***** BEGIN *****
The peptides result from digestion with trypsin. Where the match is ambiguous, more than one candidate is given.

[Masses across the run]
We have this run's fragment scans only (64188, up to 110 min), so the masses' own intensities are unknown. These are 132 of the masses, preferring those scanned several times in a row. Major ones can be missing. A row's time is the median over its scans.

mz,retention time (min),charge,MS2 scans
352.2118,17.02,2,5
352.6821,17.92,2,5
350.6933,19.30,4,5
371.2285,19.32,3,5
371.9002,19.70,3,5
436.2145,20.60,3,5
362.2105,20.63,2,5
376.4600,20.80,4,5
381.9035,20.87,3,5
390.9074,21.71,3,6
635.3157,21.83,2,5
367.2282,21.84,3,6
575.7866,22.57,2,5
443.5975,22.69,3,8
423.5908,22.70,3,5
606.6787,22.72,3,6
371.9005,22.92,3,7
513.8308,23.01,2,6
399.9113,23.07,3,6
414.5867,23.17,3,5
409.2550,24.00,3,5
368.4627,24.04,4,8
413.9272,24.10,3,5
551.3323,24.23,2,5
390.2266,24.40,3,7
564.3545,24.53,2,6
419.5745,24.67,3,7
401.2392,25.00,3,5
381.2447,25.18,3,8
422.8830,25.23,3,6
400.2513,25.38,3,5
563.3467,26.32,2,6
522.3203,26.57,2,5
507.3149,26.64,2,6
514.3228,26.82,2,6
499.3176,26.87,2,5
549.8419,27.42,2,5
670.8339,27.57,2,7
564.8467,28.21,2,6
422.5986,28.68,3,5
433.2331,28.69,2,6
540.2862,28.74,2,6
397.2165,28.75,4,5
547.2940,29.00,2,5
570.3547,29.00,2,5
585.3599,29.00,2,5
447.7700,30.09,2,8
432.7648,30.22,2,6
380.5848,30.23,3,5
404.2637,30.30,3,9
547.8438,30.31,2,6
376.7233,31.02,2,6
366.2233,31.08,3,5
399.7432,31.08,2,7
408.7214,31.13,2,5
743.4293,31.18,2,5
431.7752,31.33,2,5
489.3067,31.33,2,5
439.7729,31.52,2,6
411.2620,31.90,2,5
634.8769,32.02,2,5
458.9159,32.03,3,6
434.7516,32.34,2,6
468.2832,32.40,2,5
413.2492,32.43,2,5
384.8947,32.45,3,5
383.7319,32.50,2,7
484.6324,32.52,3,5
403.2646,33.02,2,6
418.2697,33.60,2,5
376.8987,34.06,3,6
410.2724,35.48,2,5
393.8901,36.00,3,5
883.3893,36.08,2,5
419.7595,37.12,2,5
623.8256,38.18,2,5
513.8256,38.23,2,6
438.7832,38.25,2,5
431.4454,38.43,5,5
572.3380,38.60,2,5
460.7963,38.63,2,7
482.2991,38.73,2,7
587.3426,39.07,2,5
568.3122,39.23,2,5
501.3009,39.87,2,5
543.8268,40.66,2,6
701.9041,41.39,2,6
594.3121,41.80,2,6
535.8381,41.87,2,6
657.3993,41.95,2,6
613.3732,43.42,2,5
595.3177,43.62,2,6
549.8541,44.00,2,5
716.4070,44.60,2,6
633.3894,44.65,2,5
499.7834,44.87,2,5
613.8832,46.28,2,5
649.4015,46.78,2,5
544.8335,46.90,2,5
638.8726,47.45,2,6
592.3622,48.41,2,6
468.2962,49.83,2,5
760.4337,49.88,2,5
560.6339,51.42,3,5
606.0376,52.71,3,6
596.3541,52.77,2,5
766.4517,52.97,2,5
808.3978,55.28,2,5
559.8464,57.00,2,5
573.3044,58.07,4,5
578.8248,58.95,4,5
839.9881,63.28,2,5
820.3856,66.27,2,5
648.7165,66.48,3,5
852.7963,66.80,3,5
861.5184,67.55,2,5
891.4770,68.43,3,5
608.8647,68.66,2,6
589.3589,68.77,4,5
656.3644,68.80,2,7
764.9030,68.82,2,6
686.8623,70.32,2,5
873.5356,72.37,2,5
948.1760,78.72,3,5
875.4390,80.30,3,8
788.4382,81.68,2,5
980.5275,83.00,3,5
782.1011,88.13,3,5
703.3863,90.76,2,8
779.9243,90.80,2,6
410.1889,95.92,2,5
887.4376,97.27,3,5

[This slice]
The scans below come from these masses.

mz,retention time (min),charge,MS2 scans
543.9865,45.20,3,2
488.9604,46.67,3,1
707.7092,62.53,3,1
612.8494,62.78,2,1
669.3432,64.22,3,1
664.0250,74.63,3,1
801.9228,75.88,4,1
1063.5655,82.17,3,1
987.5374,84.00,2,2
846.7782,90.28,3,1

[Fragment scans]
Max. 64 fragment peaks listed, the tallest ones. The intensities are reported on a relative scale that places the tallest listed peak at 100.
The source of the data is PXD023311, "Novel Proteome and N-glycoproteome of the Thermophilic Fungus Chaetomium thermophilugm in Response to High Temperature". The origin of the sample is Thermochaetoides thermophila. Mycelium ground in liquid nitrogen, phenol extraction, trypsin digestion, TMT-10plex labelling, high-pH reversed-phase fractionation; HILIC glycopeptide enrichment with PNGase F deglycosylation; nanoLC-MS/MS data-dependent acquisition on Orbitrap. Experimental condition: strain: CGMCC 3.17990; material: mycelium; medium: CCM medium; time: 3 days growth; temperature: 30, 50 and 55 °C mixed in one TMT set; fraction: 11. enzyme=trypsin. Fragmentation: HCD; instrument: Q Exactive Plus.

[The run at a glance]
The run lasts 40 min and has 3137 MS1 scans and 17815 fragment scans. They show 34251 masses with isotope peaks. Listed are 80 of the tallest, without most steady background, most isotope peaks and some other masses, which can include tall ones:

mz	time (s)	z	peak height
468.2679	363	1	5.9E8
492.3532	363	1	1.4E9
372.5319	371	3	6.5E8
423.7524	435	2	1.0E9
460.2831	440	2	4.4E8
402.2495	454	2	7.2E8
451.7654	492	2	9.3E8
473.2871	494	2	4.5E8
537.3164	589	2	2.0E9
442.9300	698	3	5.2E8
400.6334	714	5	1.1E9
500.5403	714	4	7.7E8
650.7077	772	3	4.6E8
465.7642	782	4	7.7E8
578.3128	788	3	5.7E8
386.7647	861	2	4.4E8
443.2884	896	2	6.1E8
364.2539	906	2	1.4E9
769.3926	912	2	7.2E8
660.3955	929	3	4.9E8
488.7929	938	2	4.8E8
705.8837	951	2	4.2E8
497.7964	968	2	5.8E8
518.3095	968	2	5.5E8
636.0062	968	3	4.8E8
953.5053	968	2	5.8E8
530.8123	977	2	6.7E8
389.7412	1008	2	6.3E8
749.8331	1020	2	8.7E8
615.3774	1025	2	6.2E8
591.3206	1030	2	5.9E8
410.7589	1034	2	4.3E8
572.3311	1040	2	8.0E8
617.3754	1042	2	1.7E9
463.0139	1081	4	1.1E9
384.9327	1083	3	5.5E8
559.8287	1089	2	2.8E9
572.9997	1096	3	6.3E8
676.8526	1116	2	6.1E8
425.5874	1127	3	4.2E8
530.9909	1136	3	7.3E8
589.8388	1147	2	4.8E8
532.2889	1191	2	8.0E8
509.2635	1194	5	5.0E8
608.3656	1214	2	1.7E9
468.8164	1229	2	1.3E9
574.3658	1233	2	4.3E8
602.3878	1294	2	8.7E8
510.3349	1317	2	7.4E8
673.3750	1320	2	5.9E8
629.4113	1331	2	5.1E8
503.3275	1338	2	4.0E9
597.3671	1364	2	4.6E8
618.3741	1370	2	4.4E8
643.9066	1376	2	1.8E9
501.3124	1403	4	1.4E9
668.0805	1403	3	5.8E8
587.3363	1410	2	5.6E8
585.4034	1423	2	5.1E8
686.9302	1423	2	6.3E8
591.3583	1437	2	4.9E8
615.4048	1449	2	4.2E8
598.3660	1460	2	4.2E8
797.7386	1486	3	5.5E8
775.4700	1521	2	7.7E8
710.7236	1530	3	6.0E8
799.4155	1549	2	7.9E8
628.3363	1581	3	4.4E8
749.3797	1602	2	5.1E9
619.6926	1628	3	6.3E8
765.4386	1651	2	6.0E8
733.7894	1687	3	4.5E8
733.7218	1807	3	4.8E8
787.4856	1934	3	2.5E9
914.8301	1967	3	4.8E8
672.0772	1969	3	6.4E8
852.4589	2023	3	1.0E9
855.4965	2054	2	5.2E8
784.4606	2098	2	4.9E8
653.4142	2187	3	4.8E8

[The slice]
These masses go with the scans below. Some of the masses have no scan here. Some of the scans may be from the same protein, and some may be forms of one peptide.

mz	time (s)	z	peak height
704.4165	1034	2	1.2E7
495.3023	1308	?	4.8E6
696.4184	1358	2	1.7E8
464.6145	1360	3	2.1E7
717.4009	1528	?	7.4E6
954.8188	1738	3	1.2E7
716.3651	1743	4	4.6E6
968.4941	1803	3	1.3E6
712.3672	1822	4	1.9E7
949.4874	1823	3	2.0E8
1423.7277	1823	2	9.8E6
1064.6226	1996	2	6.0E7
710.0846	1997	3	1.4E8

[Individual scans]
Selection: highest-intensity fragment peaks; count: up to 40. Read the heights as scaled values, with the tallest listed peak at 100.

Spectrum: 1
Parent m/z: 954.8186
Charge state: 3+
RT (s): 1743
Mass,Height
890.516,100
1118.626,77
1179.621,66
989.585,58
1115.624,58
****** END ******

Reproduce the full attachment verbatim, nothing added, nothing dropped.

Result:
The peptides result from digestion with trypsin. Where the match is ambiguous, more than one candidate is given.

[Masses across the run]
We have this run's fragment scans only (64188, up to 110 min), so the masses' own intensities are unknown. These are 132 of the masses, preferring those scanned several times in a row. Major ones can be missing. A row's time is the median over its scans.

mz,retention time (min),charge,MS2 scans
352.2118,17.02,2,5
352.6821,17.92,2,5
350.6933,19.30,4,5
371.2285,19.32,3,5
371.9002,19.70,3,5
436.2145,20.60,3,5
362.2105,20.63,2,5
376.4600,20.80,4,5
381.9035,20.87,3,5
390.9074,21.71,3,6
635.3157,21.83,2,5
367.2282,21.84,3,6
575.7866,22.57,2,5
443.5975,22.69,3,8
423.5908,22.70,3,5
606.6787,22.72,3,6
371.9005,22.92,3,7
513.8308,23.01,2,6
399.9113,23.07,3,6
414.5867,23.17,3,5
409.2550,24.00,3,5
368.4627,24.04,4,8
413.9272,24.10,3,5
551.3323,24.23,2,5
390.2266,24.40,3,7
564.3545,24.53,2,6
419.5745,24.67,3,7
401.2392,25.00,3,5
381.2447,25.18,3,8
422.8830,25.23,3,6
400.2513,25.38,3,5
563.3467,26.32,2,6
522.3203,26.57,2,5
507.3149,26.64,2,6
514.3228,26.82,2,6
499.3176,26.87,2,5
549.8419,27.42,2,5
670.8339,27.57,2,7
564.8467,28.21,2,6
422.5986,28.68,3,5
433.2331,28.69,2,6
540.2862,28.74,2,6
397.2165,28.75,4,5
547.2940,29.00,2,5
570.3547,29.00,2,5
585.3599,29.00,2,5
447.7700,30.09,2,8
432.7648,30.22,2,6
380.5848,30.23,3,5
404.2637,30.30,3,9
547.8438,30.31,2,6
376.7233,31.02,2,6
366.2233,31.08,3,5
399.7432,31.08,2,7
408.7214,31.13,2,5
743.4293,31.18,2,5
431.7752,31.33,2,5
489.3067,31.33,2,5
439.7729,31.52,2,6
411.2620,31.90,2,5
634.8769,32.02,2,5
458.9159,32.03,3,6
434.7516,32.34,2,6
468.2832,32.40,2,5
413.2492,32.43,2,5
384.8947,32.45,3,5
383.7319,32.50,2,7
484.6324,32.52,3,5
403.2646,33.02,2,6
418.2697,33.60,2,5
376.8987,34.06,3,6
410.2724,35.48,2,5
393.8901,36.00,3,5
883.3893,36.08,2,5
419.7595,37.12,2,5
623.8256,38.18,2,5
513.8256,38.23,2,6
438.7832,38.25,2,5
431.4454,38.43,5,5
572.3380,38.60,2,5
460.7963,38.63,2,7
482.2991,38.73,2,7
587.3426,39.07,2,5
568.3122,39.23,2,5
501.3009,39.87,2,5
543.8268,40.66,2,6
701.9041,41.39,2,6
594.3121,41.80,2,6
535.8381,41.87,2,6
657.3993,41.95,2,6
613.3732,43.42,2,5
595.3177,43.62,2,6
549.8541,44.00,2,5
716.4070,44.60,2,6
633.3894,44.65,2,5
499.7834,44.87,2,5
613.8832,46.28,2,5
649.4015,46.78,2,5
544.8335,46.90,2,5
638.8726,47.45,2,6
592.3622,48.41,2,6
468.2962,49.83,2,5
760.4337,49.88,2,5
560.6339,51.42,3,5
606.0376,52.71,3,6
596.3541,52.77,2,5
766.4517,52.97,2,5
808.3978,55.28,2,5
559.8464,57.00,2,5
573.3044,58.07,4,5
578.8248,58.95,4,5
839.9881,63.28,2,5
820.3856,66.27,2,5
648.7165,66.48,3,5
852.7963,66.80,3,5
861.5184,67.55,2,5
891.4770,68.43,3,5
608.8647,68.66,2,6
589.3589,68.77,4,5
656.3644,68.80,2,7
764.9030,68.82,2,6
686.8623,70.32,2,5
873.5356,72.37,2,5
948.1760,78.72,3,5
875.4390,80.30,3,8
788.4382,81.68,2,5
980.5275,83.00,3,5
782.1011,88.13,3,5
703.3863,90.76,2,8
779.9243,90.80,2,6
410.1889,95.92,2,5
887.4376,97.27,3,5

[This slice]
The scans below come from these masses.

mz,retention time (min),charge,MS2 scans
543.9865,45.20,3,2
488.9604,46.67,3,1
707.7092,62.53,3,1
612.8494,62.78,2,1
669.3432,64.22,3,1
664.0250,74.63,3,1
801.9228,75.88,4,1
1063.5655,82.17,3,1
987.5374,84.00,2,2
846.7782,90.28,3,1

[Fragment scans]
Max. 64 fragment peaks listed, the tallest ones. The intensities are reported on a relative scale that places the tallest listed peak at 100.
The source of the data is PXD023311, "Novel Proteome and N-glycoproteome of the Thermophilic Fungus Chaetomium thermophilugm in Response to High Temperature". The origin of the sample is Thermochaetoides thermophila. Mycelium ground in liquid nitrogen, phenol extraction, trypsin digestion, TMT-10plex labelling, high-pH reversed-phase fractionation; HILIC glycopeptide enrichment with PNGase F deglycosylation; nanoLC-MS/MS data-dependent acquisition on Orbitrap. Experimental condition: strain: CGMCC 3.17990; material: mycelium; medium: CCM medium; time: 3 days growth; temperature: 30, 50 and 55 °C mixed in one TMT set; fraction: 11. enzyme=trypsin. Fragmentation: HCD; instrument: Q Exactive Plus.

[The run at a glance]
The run lasts 40 min and has 3137 MS1 scans and 17815 fragment scans. They show 34251 masses with isotope peaks. Listed are 80 of the tallest, without most steady background, most isotope peaks and some other masses, which can include tall ones:

mz	time (s)	z	peak height
468.2679	363	1	5.9E8
492.3532	363	1	1.4E9
372.5319	371	3	6.5E8
423.7524	435	2	1.0E9
460.2831	440	2	4.4E8
402.2495	454	2	7.2E8
451.7654	492	2	9.3E8
473.2871	494	2	4.5E8
537.3164	589	2	2.0E9
442.9300	698	3	5.2E8
400.6334	714	5	1.1E9
500.5403	714	4	7.7E8
650.7077	772	3	4.6E8
465.7642	782	4	7.7E8
578.3128	788	3	5.7E8
386.7647	861	2	4.4E8
443.2884	896	2	6.1E8
364.2539	906	2	1.4E9
769.3926	912	2	7.2E8
660.3955	929	3	4.9E8
488.7929	938	2	4.8E8
705.8837	951	2	4.2E8
497.7964	968	2	5.8E8
518.3095	968	2	5.5E8
636.0062	968	3	4.8E8
953.5053	968	2	5.8E8
530.8123	977	2	6.7E8
389.7412	1008	2	6.3E8
749.8331	1020	2	8.7E8
615.3774	1025	2	6.2E8
591.3206	1030	2	5.9E8
410.7589	1034	2	4.3E8
572.3311	1040	2	8.0E8
617.3754	1042	2	1.7E9
463.0139	1081	4	1.1E9
384.9327	1083	3	5.5E8
559.8287	1089	2	2.8E9
572.9997	1096	3	6.3E8
676.8526	1116	2	6.1E8
425.5874	1127	3	4.2E8
530.9909	1136	3	7.3E8
589.8388	1147	2	4.8E8
532.2889	1191	2	8.0E8
509.2635	1194	5	5.0E8
608.3656	1214	2	1.7E9
468.8164	1229	2	1.3E9
574.3658	1233	2	4.3E8
602.3878	1294	2	8.7E8
510.3349	1317	2	7.4E8
673.3750	1320	2	5.9E8
629.4113	1331	2	5.1E8
503.3275	1338	2	4.0E9
597.3671	1364	2	4.6E8
618.3741	1370	2	4.4E8
643.9066	1376	2	1.8E9
501.3124	1403	4	1.4E9
668.0805	1403	3	5.8E8
587.3363	1410	2	5.6E8
585.4034	1423	2	5.1E8
686.9302	1423	2	6.3E8
591.3583	1437	2	4.9E8
615.4048	1449	2	4.2E8
598.3660	1460	2	4.2E8
797.7386	1486	3	5.5E8
775.4700	1521	2	7.7E8
710.7236	1530	3	6.0E8
799.4155	1549	2	7.9E8
628.3363	1581	3	4.4E8
749.3797	1602	2	5.1E9
619.6926	1628	3	6.3E8
765.4386	1651	2	6.0E8
733.7894	1687	3	4.5E8
733.7218	1807	3	4.8E8
787.4856	1934	3	2.5E9
914.8301	1967	3	4.8E8
672.0772	1969	3	6.4E8
852.4589	2023	3	1.0E9
855.4965	2054	2	5.2E8
784.4606	2098	2	4.9E8
653.4142	2187	3	4.8E8

[The slice]
These masses go with the scans below. Some of the masses have no scan here. Some of the scans may be from the same protein, and some may be forms of one peptide.

mz	time (s)	z	peak height
704.4165	1034	2	1.2E7
495.3023	1308	?	4.8E6
696.4184	1358	2	1.7E8
464.6145	1360	3	2.1E7
717.4009	1528	?	7.4E6
954.8188	1738	3	1.2E7
716.3651	1743	4	4.6E6
968.4941	1803	3	1.3E6
712.3672	1822	4	1.9E7
949.4874	1823	3	2.0E8
1423.7277	1823	2	9.8E6
1064.6226	1996	2	6.0E7
710.0846	1997	3	1.4E8

[Individual scans]
Selection: highest-intensity fragment peaks; count: up to 40. Read the heights as scaled values, with the tallest listed peak at 100.

Spectrum: 1
Parent m/z: 954.8186
Charge state: 3+
RT (s): 1743
Mass,Height
890.516,100
1118.626,77
1179.621,66
989.585,58
1115.624,58